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Exploring core business competencies for the modern workplace

A common problem with collaboration is that too many participants come together. While an immediate solution to this is often to limit participation, it’s instead better to consider who should really participate in the first place.

Office block in Belgravia, London, UK. Image by Tim Sandle
Office block in Belgravia, London, UK. Image by Tim Sandle

How can workforces be trained to be effective and to gain the skills that businesses need? There are different approaches that can be taken and some business leaders struggle through a lack of real-world case studies.

To find out about one approach, Digital Journal caught up with Xero CTO Mark Rees.

Rees explains how his company adopts a multi-perspective approach: “At Xero, we constantly look at ways to evolve the way we work; embrace radically diverse perspectives and collaborate on problem solving. That’s why we have dedicated coaches and experts focused on continual improvement, which in turn, leverages the creativity and productivity of our people.”

 This means looking at our daily behaviours through the lens of three interrelated competencies. These are:

  • Continual improvement
  • Collaboration
  • Ritual

Rees says any of his employees can bring these to life, however “Xero’s leaders have a special responsibility as these are each leadership competencies.”

As to what these competencies entail, Rees explains:

Continual improvement

According to Rees: “To create space for continual improvement, consideration needs to be given to what can be done differently next time to improve results. In practical terms, this can simply be a matter of asking questions such as: “How exactly do we engage in systematic improvement of our practices?” and “When exactly do we take the time to reflect, gather insights and revise our approaches using those insights?” The process behind this is called reflective practice and it consists of three phases; planning, doing and reflecting i.e. plan actions, do them, and then reflect on how well those actions accomplished their purpose. The reflection phase is critical as it helps to determine exactly how you will apply learned insights to the next round of ‘doing.’ It’s all about getting better at getting better.”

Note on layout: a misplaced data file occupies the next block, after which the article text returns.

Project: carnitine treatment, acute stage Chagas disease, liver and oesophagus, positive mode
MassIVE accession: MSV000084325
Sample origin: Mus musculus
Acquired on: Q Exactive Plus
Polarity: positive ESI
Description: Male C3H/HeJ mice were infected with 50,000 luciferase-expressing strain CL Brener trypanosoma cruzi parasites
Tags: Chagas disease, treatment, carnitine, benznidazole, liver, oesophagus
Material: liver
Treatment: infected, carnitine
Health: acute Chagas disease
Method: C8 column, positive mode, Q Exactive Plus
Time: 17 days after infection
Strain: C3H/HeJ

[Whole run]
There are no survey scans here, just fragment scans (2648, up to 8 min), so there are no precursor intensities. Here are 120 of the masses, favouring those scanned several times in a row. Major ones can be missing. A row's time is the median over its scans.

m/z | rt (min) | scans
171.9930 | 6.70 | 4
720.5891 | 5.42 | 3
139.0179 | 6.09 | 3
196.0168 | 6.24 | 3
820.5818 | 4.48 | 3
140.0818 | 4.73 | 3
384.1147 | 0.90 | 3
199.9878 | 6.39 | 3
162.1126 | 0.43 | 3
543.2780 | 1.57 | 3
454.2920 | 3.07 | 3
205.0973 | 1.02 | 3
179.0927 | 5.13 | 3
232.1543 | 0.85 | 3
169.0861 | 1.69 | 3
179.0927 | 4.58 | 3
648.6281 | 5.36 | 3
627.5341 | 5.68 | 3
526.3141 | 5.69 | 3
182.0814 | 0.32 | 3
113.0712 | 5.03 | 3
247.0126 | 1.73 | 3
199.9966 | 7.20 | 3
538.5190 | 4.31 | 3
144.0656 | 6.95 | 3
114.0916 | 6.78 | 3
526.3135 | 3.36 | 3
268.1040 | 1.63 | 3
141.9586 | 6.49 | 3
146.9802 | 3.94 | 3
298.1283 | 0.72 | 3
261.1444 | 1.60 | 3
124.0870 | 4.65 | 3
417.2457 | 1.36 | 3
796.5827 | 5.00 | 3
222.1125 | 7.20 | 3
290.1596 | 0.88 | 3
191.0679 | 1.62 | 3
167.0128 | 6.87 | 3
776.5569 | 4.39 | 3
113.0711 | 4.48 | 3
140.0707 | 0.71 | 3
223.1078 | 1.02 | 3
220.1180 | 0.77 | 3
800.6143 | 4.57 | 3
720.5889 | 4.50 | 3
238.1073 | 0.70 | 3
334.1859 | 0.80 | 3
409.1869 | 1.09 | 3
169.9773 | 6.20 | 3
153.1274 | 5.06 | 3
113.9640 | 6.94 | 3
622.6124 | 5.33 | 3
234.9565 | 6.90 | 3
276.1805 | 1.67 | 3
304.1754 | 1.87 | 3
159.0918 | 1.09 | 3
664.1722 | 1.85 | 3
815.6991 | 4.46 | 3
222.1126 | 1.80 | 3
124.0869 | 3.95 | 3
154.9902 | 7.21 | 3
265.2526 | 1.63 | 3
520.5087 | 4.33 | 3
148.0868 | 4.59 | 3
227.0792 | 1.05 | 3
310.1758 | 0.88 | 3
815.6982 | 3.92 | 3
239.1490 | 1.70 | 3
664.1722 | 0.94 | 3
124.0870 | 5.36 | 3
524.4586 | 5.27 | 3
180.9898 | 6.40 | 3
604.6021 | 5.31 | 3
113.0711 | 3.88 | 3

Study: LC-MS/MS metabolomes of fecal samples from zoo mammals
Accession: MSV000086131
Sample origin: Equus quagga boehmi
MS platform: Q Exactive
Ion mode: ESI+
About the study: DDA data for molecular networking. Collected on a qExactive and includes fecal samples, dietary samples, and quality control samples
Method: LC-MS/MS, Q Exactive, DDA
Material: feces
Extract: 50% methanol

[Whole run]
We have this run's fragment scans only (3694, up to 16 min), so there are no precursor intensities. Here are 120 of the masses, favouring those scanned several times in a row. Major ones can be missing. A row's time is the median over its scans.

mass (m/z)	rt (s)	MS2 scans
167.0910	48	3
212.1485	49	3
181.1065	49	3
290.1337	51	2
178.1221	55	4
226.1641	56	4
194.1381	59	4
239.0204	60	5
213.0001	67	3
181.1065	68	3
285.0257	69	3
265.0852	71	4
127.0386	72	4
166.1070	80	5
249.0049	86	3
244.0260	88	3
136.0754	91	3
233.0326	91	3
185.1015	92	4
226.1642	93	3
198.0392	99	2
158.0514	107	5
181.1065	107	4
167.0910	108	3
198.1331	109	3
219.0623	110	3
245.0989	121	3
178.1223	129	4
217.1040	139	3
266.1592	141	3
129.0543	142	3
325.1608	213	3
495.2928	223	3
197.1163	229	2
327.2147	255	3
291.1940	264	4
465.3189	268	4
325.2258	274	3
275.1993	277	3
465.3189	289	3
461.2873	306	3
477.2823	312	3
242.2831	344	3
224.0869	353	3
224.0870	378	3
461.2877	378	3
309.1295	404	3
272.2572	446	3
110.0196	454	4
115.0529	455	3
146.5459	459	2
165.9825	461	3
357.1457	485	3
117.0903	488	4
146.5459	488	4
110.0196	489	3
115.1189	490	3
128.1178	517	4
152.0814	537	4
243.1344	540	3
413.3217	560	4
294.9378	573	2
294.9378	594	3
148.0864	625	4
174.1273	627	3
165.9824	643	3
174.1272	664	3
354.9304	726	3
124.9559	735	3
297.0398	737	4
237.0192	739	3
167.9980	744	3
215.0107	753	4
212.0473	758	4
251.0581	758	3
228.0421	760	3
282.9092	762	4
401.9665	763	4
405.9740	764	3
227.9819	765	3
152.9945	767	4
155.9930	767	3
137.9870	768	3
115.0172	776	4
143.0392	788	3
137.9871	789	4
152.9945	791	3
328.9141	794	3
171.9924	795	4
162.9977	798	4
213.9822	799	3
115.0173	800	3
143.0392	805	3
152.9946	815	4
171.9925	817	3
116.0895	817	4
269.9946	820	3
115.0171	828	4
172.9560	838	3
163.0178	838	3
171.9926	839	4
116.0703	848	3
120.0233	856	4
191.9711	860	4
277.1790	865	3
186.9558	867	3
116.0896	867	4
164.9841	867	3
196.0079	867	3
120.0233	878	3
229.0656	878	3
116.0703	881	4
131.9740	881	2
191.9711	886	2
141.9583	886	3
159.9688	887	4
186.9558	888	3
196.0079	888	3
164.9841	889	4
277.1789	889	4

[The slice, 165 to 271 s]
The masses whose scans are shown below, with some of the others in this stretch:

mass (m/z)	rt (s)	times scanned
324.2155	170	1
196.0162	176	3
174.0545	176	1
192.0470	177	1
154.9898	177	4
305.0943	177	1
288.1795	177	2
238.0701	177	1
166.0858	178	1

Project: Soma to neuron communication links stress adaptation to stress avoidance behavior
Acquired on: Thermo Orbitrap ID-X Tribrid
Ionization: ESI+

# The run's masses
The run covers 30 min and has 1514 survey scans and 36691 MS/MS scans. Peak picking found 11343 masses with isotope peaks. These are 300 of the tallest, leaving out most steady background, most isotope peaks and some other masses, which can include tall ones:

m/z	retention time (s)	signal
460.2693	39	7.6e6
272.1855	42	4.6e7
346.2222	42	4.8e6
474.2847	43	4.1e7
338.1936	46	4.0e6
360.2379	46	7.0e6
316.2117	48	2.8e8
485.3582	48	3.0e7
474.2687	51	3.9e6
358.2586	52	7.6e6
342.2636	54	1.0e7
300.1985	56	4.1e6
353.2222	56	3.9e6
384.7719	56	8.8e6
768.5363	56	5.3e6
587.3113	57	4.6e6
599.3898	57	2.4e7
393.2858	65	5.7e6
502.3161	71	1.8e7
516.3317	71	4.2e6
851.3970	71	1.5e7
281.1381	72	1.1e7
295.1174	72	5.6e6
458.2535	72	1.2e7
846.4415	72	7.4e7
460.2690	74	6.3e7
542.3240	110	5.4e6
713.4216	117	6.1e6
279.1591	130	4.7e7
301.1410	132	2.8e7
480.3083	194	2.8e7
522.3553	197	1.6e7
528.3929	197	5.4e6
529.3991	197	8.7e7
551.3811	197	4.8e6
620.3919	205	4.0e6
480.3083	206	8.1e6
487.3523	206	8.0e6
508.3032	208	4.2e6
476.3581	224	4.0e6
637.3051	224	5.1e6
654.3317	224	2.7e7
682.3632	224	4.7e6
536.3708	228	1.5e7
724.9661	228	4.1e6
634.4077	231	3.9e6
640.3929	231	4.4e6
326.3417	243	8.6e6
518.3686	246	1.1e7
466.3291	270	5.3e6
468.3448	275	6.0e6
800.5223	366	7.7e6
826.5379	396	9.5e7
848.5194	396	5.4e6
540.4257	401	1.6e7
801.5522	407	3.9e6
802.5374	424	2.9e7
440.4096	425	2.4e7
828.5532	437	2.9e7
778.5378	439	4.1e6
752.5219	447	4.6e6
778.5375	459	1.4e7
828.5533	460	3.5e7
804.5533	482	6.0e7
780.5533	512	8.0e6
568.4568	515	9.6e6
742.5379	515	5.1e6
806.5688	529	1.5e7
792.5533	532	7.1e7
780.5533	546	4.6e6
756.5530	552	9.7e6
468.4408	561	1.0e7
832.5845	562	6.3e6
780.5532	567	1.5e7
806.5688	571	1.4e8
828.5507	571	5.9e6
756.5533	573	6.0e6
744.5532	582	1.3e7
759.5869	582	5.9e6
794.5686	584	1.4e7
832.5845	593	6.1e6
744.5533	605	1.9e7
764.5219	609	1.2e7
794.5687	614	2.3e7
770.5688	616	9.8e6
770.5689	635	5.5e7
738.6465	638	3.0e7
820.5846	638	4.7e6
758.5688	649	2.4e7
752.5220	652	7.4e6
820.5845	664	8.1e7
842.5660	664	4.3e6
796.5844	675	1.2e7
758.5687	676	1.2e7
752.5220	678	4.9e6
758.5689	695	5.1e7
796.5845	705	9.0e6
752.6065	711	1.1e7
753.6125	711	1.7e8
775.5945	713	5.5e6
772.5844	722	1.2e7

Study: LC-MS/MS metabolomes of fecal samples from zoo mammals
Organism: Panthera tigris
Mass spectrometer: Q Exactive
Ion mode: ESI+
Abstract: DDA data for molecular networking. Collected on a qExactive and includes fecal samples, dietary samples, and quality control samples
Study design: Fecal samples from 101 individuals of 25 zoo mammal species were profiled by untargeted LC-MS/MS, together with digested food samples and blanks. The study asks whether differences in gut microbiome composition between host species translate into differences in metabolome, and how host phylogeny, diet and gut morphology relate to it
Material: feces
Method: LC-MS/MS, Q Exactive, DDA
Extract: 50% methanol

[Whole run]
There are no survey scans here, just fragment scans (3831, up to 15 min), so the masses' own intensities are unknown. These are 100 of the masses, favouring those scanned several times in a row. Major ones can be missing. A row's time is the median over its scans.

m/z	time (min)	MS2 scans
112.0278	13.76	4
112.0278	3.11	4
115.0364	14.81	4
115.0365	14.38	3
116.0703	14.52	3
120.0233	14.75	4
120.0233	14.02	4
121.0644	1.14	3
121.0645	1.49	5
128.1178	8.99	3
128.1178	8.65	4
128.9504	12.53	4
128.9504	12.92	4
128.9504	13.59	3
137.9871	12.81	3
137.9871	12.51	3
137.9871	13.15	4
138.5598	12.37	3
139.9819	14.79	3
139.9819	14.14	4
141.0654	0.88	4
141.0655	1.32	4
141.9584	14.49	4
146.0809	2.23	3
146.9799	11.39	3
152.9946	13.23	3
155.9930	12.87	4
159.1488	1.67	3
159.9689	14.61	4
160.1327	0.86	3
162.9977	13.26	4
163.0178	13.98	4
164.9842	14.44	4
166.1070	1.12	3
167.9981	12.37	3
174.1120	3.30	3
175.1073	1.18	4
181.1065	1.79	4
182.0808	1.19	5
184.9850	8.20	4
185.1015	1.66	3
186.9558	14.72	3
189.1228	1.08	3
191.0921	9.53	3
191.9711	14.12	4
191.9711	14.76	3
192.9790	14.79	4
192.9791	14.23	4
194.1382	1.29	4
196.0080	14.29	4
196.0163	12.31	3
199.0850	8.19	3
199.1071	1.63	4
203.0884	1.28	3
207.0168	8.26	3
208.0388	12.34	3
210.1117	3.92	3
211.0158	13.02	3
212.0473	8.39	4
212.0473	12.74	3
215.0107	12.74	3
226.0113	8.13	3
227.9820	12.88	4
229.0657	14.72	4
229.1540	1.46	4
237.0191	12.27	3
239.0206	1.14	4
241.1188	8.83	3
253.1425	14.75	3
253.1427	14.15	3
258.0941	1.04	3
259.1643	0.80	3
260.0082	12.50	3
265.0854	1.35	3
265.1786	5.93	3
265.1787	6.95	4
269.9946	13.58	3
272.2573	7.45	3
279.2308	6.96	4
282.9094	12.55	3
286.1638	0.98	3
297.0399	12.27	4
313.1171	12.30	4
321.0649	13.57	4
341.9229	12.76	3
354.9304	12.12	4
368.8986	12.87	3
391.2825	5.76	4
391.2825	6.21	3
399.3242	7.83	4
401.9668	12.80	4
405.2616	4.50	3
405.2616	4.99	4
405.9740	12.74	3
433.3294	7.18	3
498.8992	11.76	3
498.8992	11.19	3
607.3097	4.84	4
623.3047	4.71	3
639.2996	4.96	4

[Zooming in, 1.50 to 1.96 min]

Collaboration

Rees explains: “A common problem with collaboration is that too many participants come together. While an immediate solution to this is often to limit participation, it’s instead better to consider who should really participate in the first place. This should always include genuine stakeholders (or representatives of stakeholder groups) who have a stake in the outcome. When your work impacts people’s lives, you have a responsibility to understand those impacts, from their perspective.

“Another common challenge is finding the best or most appropriate solution in a sea of possible solutions on the table. Before gathering together to produce countless sticky notes, grouping them into themes and then voting on them, the best place to start is by building a list of success criteria. This helps to flip the question from ‘which solutions do we like the best?’ to ‘which ideas best satisfy the criteria we established?’”

Ritual

Rees ends with: “Most organizations are full of rituals, but these rituals are not always mindfully designed and fit for purpose. Like anything we design, work rituals should be based on the goals you are seeking and your strategies for achieving them. The best place to start is by facilitating a retrospective on existing rituals within the team, such as 1:1’s, team meetings, coaching sessions, WIP meetings, stand-up’s etc. Consider your rituals, confirm their purpose and reflect on how well they are serving you. What can you stop or start to improve their value?”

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Written By

Dr. Tim Sandle is Digital Journal's Editor-at-Large for science news. Tim specializes in science, technology, environmental, and health journalism. He is additionally a practising microbiologist; and an author. He is also interested in history, politics and current affairs.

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